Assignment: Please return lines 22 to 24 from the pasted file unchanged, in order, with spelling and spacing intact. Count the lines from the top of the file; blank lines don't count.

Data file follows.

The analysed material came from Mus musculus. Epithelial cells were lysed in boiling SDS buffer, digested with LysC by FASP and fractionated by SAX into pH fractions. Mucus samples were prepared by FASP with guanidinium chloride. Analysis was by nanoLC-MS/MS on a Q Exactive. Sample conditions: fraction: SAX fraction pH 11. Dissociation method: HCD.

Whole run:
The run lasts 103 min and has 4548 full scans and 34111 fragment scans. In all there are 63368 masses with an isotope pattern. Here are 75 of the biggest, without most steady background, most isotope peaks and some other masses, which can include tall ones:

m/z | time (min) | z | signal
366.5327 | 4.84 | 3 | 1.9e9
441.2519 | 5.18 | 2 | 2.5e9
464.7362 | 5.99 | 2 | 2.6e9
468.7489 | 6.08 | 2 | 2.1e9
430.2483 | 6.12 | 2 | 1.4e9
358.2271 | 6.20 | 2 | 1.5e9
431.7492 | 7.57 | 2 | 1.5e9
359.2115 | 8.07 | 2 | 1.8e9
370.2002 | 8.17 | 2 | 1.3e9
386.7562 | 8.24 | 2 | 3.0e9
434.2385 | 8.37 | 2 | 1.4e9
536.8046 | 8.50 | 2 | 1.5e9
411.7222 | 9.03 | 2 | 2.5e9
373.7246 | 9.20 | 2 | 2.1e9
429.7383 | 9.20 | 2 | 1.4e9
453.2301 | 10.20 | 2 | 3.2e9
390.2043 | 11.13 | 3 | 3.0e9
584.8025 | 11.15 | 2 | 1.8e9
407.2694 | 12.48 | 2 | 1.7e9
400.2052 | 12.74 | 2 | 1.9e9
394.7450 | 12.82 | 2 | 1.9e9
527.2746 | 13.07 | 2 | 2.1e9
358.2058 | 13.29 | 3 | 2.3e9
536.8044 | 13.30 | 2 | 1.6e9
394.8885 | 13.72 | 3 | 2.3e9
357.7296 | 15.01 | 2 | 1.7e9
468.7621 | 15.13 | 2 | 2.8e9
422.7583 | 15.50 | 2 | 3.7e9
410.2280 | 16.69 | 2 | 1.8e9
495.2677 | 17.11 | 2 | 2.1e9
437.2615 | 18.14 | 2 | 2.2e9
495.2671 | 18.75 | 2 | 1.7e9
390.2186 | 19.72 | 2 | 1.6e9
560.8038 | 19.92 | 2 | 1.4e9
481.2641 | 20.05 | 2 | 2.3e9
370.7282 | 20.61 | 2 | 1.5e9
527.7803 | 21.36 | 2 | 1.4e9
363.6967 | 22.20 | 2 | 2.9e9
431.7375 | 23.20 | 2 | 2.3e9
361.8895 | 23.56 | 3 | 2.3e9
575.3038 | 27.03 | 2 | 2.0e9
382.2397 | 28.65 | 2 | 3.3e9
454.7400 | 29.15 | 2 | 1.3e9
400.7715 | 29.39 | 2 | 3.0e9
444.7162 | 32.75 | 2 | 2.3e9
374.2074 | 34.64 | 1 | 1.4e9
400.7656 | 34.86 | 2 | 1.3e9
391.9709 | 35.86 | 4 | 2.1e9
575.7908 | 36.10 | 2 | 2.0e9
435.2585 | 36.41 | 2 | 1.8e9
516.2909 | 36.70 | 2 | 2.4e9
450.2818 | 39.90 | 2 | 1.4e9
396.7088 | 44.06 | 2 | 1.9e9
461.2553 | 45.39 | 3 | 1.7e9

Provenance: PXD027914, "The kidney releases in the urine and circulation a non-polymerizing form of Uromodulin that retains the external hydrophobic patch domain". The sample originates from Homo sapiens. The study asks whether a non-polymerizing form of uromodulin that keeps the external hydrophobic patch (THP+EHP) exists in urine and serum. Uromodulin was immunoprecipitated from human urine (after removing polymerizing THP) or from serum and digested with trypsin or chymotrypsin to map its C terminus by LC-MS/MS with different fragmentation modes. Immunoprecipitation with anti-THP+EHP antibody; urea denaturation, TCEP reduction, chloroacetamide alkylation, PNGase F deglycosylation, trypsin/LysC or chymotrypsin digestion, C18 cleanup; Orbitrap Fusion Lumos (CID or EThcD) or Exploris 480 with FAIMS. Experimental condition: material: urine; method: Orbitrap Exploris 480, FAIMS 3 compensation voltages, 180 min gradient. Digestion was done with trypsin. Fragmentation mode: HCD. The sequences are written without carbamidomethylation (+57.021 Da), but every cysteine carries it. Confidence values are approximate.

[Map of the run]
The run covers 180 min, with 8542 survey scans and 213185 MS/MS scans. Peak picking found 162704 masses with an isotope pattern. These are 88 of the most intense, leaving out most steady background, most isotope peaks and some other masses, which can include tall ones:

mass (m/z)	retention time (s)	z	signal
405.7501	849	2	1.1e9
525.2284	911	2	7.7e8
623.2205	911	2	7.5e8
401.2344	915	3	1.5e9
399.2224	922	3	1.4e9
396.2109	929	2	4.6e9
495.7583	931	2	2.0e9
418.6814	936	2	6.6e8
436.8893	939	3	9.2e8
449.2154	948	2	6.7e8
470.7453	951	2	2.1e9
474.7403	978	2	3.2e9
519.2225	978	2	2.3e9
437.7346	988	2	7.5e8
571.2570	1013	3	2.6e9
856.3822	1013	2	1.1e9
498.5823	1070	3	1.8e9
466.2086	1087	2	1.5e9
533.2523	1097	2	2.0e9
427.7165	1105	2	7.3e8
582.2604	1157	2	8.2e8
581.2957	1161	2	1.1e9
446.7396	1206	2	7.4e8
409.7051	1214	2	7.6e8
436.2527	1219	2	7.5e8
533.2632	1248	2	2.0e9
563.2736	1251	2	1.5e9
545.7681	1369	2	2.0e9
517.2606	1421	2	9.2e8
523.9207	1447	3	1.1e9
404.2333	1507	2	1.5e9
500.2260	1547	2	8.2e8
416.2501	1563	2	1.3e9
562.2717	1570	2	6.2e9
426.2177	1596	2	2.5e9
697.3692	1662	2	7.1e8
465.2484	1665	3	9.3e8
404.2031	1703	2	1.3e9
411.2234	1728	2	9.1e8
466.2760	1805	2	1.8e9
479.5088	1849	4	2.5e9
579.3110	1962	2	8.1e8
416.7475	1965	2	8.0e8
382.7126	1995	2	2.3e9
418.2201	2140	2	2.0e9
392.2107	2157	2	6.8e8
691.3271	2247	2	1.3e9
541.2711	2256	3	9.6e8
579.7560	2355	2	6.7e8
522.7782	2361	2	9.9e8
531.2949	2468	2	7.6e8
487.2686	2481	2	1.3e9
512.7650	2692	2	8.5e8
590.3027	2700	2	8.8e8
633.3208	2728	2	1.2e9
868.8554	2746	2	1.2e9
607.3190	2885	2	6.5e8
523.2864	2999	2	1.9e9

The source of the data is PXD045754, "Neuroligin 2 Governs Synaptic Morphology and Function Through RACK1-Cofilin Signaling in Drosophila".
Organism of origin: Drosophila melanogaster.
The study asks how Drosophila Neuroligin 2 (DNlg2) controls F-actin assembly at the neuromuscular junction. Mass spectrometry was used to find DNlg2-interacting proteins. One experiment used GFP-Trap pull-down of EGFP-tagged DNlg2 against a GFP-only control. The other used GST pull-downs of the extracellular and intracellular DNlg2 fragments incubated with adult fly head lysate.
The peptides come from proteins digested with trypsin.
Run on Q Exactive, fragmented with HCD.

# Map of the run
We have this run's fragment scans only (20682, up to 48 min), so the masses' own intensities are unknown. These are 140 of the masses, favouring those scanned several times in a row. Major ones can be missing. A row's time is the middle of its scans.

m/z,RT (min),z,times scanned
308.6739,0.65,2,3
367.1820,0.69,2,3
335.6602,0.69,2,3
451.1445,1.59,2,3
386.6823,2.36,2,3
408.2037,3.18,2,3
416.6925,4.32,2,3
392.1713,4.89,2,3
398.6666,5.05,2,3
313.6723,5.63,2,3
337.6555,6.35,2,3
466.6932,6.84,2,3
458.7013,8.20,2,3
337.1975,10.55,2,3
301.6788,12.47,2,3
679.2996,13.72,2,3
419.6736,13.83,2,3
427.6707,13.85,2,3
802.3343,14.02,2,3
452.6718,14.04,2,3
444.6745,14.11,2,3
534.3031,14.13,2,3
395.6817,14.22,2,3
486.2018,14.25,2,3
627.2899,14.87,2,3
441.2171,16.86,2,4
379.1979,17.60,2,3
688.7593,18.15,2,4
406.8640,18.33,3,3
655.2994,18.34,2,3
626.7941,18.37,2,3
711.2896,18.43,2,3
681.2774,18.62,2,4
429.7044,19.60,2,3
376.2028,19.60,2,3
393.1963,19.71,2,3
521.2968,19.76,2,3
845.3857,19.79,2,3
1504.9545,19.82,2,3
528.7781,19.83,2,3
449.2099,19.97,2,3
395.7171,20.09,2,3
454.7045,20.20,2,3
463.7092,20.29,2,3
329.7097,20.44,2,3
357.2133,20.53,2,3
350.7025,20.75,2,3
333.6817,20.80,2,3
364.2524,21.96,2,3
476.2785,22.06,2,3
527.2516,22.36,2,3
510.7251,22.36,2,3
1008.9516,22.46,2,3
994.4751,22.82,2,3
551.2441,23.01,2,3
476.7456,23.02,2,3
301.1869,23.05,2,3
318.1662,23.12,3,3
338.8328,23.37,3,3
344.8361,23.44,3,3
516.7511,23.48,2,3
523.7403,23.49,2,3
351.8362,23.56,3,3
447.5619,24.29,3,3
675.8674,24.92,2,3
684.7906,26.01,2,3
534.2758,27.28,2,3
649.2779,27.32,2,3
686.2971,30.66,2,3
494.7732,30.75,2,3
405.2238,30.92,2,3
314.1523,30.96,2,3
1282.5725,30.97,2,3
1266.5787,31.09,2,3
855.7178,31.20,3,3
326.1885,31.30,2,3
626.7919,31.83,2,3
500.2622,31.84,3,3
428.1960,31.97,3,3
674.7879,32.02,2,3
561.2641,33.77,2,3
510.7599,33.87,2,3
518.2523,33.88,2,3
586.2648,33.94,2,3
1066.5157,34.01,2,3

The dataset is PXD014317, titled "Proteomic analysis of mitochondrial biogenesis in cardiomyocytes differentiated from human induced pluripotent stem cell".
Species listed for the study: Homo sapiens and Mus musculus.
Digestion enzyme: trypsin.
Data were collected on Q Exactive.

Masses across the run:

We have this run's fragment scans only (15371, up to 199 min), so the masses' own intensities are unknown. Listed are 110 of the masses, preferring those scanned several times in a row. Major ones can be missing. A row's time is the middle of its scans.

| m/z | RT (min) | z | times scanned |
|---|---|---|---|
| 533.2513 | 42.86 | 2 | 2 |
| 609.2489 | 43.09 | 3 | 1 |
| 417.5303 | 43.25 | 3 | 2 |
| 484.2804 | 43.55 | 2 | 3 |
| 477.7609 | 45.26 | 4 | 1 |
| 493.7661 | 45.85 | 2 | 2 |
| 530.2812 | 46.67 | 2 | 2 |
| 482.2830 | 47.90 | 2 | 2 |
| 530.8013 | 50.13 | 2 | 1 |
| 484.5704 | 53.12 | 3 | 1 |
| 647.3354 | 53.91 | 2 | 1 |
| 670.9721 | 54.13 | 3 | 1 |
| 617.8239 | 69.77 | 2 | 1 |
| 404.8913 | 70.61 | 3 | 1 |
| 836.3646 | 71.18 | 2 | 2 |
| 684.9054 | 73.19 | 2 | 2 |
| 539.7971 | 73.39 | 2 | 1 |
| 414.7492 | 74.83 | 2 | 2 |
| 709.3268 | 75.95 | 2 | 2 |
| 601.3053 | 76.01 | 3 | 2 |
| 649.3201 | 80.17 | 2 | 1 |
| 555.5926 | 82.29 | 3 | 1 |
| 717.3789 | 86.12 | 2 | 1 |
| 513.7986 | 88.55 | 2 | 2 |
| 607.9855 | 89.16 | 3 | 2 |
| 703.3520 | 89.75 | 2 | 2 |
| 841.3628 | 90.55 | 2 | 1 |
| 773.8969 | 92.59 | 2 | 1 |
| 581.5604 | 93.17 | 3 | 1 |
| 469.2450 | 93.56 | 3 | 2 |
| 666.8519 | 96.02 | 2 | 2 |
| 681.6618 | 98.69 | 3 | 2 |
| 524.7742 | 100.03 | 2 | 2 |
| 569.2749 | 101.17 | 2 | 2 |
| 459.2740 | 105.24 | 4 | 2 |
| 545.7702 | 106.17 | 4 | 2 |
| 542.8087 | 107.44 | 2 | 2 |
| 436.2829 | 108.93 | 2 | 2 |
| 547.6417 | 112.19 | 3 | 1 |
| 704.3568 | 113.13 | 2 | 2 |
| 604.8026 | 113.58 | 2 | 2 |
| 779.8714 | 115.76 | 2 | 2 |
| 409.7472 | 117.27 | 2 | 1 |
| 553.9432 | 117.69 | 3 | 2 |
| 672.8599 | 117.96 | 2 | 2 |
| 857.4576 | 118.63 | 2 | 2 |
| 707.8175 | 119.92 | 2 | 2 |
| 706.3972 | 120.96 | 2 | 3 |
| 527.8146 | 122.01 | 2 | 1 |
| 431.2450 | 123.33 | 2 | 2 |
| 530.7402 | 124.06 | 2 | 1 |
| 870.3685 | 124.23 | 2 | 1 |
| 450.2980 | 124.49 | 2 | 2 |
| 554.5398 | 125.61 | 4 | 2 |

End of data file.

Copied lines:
584.8025 | 11.15 | 2 | 1.8e9
407.2694 | 12.48 | 2 | 1.7e9
400.2052 | 12.74 | 2 | 1.9e9